Get secret pricing deals off the table – Consumer, InternetNZ, TUANZ

“Trying to do a deal on prices would undermine the important role an independent regulator has to play in setting them.”

“Customers are poorly served by the telecommunications industry working together in secret to fix the price of wholesale broadband.”
Media release – 13 July 2013

Consumer, InternetNZ and the Telecommunications Users Association responded today to a report in the Dominion Post that the telecommunications industry was seeking to negotiate a price for the wholesale copper broadband service known as UBA.
A Commerce Commission conference to help determine the regulated price of that service concludes in Wellington today, with the telco industry negotiations understood to seek to influence a forthcoming discussion paper on a regulatory review of the Telco Act announced by Communications Minister Amy Adams in February.

TUANZ CEO Paul Brislen says the best way to resolve the issue of pricing rules for a monopoly service like UBA is through open and transparent discussion. “If the report in today’s paper is accurate, it seems that some in the industry would prefer to see a deal done in private, and without the scrutiny of users,” he says.

InternetNZ Acting Chief Executive Jordan Carter says “Industry discussion and input on the policy framework and to help inform the regulatory review is a good thing, because government decisions should be well informed”.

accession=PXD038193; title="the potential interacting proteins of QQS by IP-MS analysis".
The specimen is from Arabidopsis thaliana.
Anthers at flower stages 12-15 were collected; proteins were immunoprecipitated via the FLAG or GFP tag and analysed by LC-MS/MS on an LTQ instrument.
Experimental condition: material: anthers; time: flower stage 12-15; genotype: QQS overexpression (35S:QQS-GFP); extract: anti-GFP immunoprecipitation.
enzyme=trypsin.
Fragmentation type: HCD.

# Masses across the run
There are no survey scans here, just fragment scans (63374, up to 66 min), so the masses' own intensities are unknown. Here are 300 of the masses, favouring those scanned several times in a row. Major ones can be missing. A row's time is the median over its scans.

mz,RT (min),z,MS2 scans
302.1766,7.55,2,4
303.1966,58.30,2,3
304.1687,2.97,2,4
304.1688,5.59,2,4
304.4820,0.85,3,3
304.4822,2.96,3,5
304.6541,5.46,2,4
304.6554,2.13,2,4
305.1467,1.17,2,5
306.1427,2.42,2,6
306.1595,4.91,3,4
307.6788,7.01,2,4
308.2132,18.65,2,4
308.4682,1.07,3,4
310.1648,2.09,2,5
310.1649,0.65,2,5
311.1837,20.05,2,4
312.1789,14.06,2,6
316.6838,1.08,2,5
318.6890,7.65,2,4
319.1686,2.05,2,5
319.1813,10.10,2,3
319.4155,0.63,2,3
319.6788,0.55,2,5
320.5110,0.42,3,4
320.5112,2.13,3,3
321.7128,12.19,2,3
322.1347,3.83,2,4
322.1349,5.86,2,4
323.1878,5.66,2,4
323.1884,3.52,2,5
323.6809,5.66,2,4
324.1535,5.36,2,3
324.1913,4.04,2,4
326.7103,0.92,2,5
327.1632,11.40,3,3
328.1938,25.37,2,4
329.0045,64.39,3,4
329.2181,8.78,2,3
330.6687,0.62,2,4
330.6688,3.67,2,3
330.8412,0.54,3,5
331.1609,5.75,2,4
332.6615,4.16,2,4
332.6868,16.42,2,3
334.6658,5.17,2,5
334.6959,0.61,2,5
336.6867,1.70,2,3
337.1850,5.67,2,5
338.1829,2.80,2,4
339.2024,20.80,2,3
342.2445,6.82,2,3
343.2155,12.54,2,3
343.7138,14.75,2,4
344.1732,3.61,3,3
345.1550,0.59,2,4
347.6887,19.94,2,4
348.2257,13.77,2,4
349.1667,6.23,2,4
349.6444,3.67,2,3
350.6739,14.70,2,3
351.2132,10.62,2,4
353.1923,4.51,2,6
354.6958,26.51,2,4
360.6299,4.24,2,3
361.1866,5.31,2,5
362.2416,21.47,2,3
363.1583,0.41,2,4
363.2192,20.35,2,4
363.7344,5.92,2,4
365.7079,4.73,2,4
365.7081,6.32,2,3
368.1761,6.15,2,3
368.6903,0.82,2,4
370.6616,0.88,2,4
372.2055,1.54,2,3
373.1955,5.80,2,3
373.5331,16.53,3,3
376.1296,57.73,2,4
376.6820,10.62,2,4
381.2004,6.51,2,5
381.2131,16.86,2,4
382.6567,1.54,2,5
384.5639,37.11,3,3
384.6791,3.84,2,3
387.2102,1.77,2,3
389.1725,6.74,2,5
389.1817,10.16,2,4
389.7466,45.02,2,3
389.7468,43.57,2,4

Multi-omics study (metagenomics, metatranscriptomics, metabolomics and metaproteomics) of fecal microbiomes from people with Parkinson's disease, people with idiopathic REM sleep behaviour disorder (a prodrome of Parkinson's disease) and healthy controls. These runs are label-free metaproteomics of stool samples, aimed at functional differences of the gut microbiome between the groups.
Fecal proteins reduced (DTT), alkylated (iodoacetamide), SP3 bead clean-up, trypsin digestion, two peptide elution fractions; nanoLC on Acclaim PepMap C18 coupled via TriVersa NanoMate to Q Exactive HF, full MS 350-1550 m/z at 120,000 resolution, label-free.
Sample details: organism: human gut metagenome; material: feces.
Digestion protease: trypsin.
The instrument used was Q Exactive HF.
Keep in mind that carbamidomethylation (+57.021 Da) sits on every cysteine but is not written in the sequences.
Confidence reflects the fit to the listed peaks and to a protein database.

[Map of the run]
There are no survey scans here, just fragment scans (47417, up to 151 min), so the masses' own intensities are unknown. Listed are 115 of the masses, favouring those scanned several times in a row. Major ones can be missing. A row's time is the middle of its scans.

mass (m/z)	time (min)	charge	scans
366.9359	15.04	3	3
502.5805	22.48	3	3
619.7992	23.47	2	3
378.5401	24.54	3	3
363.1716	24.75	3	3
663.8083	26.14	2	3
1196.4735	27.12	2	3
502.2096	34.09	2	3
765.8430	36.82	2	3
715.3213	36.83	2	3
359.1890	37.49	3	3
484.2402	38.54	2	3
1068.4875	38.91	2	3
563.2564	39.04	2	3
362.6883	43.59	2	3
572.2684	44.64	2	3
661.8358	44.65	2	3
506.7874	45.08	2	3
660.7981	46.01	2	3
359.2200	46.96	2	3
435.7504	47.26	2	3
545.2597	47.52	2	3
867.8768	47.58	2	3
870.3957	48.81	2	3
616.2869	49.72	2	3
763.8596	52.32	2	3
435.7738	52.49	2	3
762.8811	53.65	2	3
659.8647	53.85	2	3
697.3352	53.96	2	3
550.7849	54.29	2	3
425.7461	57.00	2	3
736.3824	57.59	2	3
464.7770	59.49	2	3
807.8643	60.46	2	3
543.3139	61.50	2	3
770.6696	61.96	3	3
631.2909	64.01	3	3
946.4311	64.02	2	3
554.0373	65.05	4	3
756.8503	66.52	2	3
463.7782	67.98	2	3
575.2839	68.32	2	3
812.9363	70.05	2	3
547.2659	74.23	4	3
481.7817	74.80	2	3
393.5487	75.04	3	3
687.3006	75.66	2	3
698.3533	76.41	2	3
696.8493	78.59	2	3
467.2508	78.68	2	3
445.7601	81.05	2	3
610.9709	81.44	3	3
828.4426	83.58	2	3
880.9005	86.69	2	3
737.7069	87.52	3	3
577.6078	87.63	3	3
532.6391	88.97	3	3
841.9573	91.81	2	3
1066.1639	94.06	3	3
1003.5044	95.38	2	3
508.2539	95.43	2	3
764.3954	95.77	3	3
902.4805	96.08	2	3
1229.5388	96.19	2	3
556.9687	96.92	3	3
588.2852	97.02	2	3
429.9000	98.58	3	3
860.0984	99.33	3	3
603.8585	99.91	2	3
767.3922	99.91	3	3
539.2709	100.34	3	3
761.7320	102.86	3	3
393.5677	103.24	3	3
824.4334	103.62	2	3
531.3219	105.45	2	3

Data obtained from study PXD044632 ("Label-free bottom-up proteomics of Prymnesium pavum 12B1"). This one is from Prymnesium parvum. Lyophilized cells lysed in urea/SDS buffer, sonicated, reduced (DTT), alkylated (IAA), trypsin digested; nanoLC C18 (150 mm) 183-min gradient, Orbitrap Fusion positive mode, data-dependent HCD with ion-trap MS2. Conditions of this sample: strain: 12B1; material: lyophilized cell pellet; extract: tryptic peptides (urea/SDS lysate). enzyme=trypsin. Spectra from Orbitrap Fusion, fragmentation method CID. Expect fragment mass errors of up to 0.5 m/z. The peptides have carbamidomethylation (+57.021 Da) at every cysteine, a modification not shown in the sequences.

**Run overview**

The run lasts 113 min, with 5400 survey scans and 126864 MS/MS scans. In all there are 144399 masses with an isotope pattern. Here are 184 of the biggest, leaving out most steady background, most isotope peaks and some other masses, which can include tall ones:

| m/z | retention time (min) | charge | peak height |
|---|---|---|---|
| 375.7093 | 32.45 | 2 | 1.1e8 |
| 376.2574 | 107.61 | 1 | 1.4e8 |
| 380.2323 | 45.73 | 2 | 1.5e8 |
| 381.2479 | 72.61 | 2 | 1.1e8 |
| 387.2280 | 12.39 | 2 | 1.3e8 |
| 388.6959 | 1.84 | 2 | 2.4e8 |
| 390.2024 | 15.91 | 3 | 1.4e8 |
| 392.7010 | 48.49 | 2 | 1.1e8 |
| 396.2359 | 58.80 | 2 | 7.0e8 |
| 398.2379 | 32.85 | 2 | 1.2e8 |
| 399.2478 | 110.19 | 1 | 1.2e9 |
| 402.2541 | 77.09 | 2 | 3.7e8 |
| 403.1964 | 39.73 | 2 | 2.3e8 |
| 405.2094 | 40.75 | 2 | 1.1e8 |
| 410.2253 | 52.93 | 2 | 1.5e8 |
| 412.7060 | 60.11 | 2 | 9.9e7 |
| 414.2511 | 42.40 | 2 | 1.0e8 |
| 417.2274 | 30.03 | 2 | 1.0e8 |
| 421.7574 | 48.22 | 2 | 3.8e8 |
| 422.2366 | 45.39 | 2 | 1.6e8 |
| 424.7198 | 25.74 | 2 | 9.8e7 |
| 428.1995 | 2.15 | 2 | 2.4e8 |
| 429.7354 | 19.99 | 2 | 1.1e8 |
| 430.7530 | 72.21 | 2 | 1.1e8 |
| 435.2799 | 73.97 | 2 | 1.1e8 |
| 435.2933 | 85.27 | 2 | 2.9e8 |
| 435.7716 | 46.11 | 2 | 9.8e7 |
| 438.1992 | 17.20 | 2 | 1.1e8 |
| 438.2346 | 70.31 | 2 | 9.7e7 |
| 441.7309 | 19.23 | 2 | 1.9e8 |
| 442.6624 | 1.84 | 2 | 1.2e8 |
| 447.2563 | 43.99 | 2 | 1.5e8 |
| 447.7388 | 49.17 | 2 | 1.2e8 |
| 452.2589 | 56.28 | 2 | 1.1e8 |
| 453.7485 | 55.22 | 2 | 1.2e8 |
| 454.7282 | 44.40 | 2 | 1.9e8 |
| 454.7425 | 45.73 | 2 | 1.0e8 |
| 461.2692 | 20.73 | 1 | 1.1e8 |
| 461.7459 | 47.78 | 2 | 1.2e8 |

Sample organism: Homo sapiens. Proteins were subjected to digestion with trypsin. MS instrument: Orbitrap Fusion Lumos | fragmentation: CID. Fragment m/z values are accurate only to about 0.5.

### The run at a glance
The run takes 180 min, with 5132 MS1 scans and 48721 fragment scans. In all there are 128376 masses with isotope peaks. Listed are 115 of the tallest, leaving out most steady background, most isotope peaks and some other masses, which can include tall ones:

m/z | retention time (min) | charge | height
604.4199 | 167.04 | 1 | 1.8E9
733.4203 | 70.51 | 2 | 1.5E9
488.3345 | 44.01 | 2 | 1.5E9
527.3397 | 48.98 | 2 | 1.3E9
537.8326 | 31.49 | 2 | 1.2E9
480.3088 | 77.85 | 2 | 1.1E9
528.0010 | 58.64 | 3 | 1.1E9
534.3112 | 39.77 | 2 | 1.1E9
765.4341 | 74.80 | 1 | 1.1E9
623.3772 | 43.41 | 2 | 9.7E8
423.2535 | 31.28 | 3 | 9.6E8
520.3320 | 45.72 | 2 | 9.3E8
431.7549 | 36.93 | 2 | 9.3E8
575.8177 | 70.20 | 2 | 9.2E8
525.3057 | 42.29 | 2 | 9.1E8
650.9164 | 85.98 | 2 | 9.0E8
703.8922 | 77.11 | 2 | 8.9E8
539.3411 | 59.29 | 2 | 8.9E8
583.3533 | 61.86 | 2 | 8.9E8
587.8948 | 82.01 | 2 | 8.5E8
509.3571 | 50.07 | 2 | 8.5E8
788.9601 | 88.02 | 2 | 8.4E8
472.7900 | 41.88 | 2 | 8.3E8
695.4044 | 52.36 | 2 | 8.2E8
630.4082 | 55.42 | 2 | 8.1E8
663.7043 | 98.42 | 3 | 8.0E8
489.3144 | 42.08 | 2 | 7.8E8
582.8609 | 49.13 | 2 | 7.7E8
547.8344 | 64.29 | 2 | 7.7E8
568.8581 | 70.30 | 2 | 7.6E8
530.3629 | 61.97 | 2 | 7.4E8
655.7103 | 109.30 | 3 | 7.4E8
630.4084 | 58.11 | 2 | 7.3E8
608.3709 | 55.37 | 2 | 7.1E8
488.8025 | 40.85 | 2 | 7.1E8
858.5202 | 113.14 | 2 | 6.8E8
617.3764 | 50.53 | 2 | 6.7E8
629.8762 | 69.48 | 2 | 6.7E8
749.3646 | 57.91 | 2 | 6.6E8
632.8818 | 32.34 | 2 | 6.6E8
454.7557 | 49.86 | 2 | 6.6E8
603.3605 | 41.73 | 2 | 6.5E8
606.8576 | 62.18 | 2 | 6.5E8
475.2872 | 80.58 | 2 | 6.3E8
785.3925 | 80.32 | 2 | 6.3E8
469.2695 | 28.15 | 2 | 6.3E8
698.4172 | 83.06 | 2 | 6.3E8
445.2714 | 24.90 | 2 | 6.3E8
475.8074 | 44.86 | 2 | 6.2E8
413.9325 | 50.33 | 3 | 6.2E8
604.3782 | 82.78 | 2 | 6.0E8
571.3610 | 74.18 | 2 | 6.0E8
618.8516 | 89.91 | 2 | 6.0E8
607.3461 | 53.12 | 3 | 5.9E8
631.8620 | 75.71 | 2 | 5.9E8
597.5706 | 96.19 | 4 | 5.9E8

Consumer CEO Sue Chetwin says “A line is crossed if specific prices are being discussed – that moves the matter from an intelligent debate about the best possible policy framework, to what looks like a stitch-up – or worse, a cartel”.
These kinds of back room deals are rarely good for consumers and it puts us in the awful position of the industry sitting down together to set pricing without reference to either customers or to the regulator, say the three Chief Executives.

None of our organisations are in the loop with these conversations, and none of us want to be. We won’t talk about prices, and neither should the industry: that’s a job for the Commerce Commission. We will make our points about the review in public. We urge the industry to take the same view.

“Setting the rules and setting the prices are two different jobs. The review is about reviewing the pricing rules. The regulator has the job of setting the prices. Trying to do a deal on prices would undermine the important role an independent regulator has to play in setting them. Without that protection, consumers are unlikely to get a fair deal,” the CEOs conclude.

Terms and Conditions apply

What would you like your telco to tell you about your
broadband connection?

I ask because the TCF is currently reaching the end of a
lengthy process to figure out what to put on advertising and point of sale
material (among other places) in order to help customers compare like with

Currently we talk about price, data capacity and sometimes
speed – although not specifically as the Commerce Commission has always
insisted that if you advertise a product as being able to do something, that
product should be able to do just that. Tricky thing, that, when you’re talking
about broadband speeds on a copper network.

There are plenty of other metrics that customers have asked
about over the years. Contention ratio is one – how many other people will I be